I have been grateful to realize that our program is the epitome of how “Small things make big differences.” As the lead researcher on 3 Wishes at UCLA, I have conducted many interviews where families have told me about lasting impressions and gratitude for items and actions that may appear trivial and inconsequential.

Figure 2 Photo courtesy of Dr. Thanh Neville.

A wife told me how she can still hear her husband’s favorite music that was playing in the room on his final day; a daughter told me how much she appreciated that the nurses gave her mother a final “spa day” before she died, multiple family members have shown me that they always carry with them the thumbprint keepsakes we provided; and others have told me that the word clouds our program crafted to describe their loved ones are now permanent displays in their homes. And blankets that kept our patients warm in their final moments now provide the living with a sense of intimacy and solace.

From Seed Grant to Sustainable

Our program started as a pilot with a small seed grant from the CSU Shiley Institute for Palliative Care funded by the Gary and Mary West Foundation. The original project was created by Dr. Deborah Cook in St. Joseph’s Hospital in Hamilton, Canada. UCLA Medical Center is the first American hospital to offer the service.

As the Director and Co-Founder of 3 Wishes at UCLA, I quickly realized I needed to make this program sustainable long-term and was determined to stretch every dollar to benefit as many patients as possible. I stayed up late on the night before Black Friday to snatch the best deals for items that I felt our patients could benefit from. Our nursing unit director and I spent weekends shopping at discount and wholesale stores to purchase warm, quality blankets and frames for word clouds. I scrounged the internet and learned that I can save 75 cents for every metal keychain (that we use for thumbprint keepsakes) if I purchased them in bulk directly from China.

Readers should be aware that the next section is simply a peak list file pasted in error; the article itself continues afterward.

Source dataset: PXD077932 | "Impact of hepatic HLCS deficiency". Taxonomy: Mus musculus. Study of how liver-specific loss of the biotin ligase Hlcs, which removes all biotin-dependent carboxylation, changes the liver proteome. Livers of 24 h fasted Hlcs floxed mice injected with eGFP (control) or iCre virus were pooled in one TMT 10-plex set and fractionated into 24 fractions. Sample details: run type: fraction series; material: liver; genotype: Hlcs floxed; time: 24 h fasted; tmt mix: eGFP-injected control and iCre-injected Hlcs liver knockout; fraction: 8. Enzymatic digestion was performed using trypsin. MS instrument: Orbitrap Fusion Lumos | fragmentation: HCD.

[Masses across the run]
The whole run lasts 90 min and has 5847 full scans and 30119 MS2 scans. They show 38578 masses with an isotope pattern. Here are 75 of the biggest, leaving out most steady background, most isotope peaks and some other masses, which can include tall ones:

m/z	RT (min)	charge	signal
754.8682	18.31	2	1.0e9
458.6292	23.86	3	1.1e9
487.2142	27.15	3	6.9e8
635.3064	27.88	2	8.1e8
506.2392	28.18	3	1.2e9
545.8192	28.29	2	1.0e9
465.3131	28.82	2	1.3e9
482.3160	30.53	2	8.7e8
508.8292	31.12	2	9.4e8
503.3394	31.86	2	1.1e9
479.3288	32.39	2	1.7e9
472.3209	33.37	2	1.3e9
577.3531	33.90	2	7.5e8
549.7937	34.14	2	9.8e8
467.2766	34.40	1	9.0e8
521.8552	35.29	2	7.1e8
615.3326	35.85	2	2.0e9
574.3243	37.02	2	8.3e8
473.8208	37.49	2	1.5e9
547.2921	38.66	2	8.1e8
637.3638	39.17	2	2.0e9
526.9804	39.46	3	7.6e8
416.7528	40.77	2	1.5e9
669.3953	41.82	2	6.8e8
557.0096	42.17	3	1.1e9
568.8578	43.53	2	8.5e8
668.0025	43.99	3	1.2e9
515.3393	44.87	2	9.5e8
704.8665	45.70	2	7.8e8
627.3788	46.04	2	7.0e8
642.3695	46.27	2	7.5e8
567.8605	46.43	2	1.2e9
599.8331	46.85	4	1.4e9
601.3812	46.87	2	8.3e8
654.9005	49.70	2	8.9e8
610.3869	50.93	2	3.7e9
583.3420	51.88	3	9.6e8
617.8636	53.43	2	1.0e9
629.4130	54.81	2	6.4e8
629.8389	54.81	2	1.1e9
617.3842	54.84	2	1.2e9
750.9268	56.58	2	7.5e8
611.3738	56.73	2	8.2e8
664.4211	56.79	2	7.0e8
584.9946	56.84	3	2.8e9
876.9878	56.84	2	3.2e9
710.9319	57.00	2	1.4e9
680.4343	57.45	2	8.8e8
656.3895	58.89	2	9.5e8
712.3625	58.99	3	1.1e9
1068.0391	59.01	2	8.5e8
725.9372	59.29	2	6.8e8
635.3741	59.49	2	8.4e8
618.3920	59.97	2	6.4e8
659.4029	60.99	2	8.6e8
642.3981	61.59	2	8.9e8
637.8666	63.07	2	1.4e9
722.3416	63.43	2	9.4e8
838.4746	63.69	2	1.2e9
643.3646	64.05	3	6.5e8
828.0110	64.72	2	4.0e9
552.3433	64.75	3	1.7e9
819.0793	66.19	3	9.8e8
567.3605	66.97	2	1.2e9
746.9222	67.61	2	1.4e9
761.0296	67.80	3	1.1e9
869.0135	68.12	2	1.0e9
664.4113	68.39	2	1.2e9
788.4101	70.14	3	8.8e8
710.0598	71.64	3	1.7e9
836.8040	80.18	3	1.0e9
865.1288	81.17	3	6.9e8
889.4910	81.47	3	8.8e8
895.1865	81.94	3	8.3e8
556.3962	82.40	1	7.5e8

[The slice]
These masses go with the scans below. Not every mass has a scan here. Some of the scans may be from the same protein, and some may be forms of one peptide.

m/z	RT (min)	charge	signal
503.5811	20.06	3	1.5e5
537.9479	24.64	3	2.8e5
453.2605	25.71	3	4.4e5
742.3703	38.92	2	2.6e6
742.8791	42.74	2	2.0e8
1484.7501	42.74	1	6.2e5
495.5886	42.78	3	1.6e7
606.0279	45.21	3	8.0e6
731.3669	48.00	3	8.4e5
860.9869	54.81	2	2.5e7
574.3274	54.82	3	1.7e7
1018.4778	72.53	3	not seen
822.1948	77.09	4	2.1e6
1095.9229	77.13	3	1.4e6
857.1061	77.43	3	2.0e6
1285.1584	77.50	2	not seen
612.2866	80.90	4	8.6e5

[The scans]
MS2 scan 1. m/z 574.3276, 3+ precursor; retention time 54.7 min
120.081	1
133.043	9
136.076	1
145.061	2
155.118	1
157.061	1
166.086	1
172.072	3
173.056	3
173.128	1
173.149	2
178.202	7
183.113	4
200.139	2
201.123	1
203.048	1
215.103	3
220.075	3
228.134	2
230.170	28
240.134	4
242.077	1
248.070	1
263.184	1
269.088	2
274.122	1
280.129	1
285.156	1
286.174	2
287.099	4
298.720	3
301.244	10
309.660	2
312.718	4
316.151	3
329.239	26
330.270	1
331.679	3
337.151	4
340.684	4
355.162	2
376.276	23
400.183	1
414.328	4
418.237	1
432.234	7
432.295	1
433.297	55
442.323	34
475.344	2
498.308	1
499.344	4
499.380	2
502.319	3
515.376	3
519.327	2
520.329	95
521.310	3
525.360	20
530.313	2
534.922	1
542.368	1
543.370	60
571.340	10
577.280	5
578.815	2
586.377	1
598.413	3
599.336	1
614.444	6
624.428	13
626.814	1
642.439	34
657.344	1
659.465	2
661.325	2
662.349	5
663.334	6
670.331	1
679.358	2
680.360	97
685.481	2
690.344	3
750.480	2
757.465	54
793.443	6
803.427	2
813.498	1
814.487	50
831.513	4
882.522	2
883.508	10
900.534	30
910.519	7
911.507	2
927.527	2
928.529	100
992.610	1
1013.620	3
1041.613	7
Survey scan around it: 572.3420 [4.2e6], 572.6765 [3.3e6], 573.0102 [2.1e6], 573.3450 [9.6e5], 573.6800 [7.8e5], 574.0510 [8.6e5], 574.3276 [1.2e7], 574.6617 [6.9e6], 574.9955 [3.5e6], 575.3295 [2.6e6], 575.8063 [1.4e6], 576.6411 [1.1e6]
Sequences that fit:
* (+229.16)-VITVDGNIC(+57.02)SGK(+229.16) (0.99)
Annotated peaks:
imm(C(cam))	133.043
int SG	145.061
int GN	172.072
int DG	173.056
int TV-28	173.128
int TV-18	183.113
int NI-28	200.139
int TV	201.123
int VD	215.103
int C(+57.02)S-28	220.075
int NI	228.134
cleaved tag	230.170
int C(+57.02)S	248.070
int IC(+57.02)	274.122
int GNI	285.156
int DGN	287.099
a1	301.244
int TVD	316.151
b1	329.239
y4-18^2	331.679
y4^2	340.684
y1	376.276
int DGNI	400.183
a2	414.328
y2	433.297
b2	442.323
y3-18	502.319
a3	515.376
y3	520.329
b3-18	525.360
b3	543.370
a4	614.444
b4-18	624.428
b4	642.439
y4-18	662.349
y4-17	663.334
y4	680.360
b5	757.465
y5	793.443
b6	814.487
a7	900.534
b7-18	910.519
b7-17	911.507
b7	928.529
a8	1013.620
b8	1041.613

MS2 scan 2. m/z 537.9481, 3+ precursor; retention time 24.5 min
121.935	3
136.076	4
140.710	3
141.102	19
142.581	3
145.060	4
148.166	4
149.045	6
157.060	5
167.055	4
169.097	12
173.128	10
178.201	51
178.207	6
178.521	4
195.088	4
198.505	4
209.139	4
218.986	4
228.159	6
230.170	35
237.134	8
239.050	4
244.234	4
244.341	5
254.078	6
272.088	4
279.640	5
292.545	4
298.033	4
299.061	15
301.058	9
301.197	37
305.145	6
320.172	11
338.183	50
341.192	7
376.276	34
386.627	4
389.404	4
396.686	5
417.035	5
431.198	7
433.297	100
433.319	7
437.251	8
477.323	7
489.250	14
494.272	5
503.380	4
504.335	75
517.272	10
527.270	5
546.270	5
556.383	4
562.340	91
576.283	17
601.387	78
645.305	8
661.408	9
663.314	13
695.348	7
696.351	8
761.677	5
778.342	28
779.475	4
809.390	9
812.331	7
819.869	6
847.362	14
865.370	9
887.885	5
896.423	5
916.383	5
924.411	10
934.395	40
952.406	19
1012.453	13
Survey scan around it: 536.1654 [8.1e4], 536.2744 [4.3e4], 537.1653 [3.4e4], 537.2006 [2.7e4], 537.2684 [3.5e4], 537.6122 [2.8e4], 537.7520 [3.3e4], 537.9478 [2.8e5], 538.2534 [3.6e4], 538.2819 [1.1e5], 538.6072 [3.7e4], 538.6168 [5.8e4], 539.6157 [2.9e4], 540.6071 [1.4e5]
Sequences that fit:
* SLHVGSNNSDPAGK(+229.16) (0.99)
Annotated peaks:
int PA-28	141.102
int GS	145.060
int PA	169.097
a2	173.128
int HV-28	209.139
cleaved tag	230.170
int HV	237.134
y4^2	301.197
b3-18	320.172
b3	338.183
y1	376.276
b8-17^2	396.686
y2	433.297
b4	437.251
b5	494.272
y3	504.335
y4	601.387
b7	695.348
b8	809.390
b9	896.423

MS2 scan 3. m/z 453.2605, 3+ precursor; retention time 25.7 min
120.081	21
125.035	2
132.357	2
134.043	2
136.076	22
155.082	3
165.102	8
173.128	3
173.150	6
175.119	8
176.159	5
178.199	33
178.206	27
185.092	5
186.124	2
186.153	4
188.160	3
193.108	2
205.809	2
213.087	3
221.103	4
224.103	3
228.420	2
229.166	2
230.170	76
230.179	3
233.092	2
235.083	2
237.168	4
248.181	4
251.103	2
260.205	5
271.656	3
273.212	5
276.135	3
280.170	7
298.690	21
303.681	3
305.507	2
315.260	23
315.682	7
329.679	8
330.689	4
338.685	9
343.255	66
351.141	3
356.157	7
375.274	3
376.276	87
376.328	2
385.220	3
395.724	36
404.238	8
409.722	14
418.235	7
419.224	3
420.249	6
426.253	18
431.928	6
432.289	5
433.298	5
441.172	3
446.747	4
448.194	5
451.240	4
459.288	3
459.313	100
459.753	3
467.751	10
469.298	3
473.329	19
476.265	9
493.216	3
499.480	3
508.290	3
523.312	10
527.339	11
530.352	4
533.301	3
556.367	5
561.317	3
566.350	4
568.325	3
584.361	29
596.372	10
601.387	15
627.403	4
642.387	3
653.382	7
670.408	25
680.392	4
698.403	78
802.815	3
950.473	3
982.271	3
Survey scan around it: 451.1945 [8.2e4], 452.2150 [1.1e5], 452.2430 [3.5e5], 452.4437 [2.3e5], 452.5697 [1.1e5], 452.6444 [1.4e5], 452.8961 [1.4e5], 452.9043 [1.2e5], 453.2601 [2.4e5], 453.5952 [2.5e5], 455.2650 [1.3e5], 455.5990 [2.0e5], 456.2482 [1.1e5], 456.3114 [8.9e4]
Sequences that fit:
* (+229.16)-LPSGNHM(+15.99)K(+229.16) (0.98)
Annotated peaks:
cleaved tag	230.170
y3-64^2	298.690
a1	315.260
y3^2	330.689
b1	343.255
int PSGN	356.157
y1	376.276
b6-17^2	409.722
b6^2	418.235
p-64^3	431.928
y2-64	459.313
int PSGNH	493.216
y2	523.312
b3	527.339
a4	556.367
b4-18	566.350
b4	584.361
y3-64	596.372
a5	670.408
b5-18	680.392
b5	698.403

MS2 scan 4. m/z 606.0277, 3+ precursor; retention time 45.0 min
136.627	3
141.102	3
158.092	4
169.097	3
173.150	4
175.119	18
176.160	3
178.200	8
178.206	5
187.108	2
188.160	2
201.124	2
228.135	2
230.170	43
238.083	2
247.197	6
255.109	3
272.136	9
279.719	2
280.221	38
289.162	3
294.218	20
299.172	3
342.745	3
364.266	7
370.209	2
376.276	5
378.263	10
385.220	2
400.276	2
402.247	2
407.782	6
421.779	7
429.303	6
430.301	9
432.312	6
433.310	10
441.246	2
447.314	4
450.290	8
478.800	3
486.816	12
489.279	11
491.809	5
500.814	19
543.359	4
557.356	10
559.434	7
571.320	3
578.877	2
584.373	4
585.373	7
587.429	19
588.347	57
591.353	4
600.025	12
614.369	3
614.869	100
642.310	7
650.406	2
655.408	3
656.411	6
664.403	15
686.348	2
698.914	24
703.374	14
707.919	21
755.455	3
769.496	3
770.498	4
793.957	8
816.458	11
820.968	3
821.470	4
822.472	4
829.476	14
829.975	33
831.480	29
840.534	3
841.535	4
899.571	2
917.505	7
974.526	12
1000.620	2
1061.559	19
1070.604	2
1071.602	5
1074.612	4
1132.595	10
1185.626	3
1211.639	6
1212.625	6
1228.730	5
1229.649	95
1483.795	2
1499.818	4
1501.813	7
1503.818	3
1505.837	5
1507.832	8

I have spent hours and hours organizing our database, motivating members of the ICU team to not forget about this service that we now offer, replenishing our inventory with a small budget, and rigorously evaluating the impact of the program on clinicians and families. I have applied for other grants and given presentations in order to share the value of our program to potential donors. Fortunately, it only takes one family interview to remind myself that all my efforts are well worth it.

As I look back at my journey as a clinician and as a researcher, I realize that I have come a long way from where I started. As a researcher whose interest is in improving end-of-life care in the ICU, I have been called names such as a “death panelist” and “Kevorkian.” For the first time, my work is now associated with a positive, hopeful tone, even when the focus is about improving the experience of death and dying. I could have never imagined that a small initiative such as 3 Wishes could make such a big impact on so many people, including myself, but it genuinely has, and for that, I am truly grateful.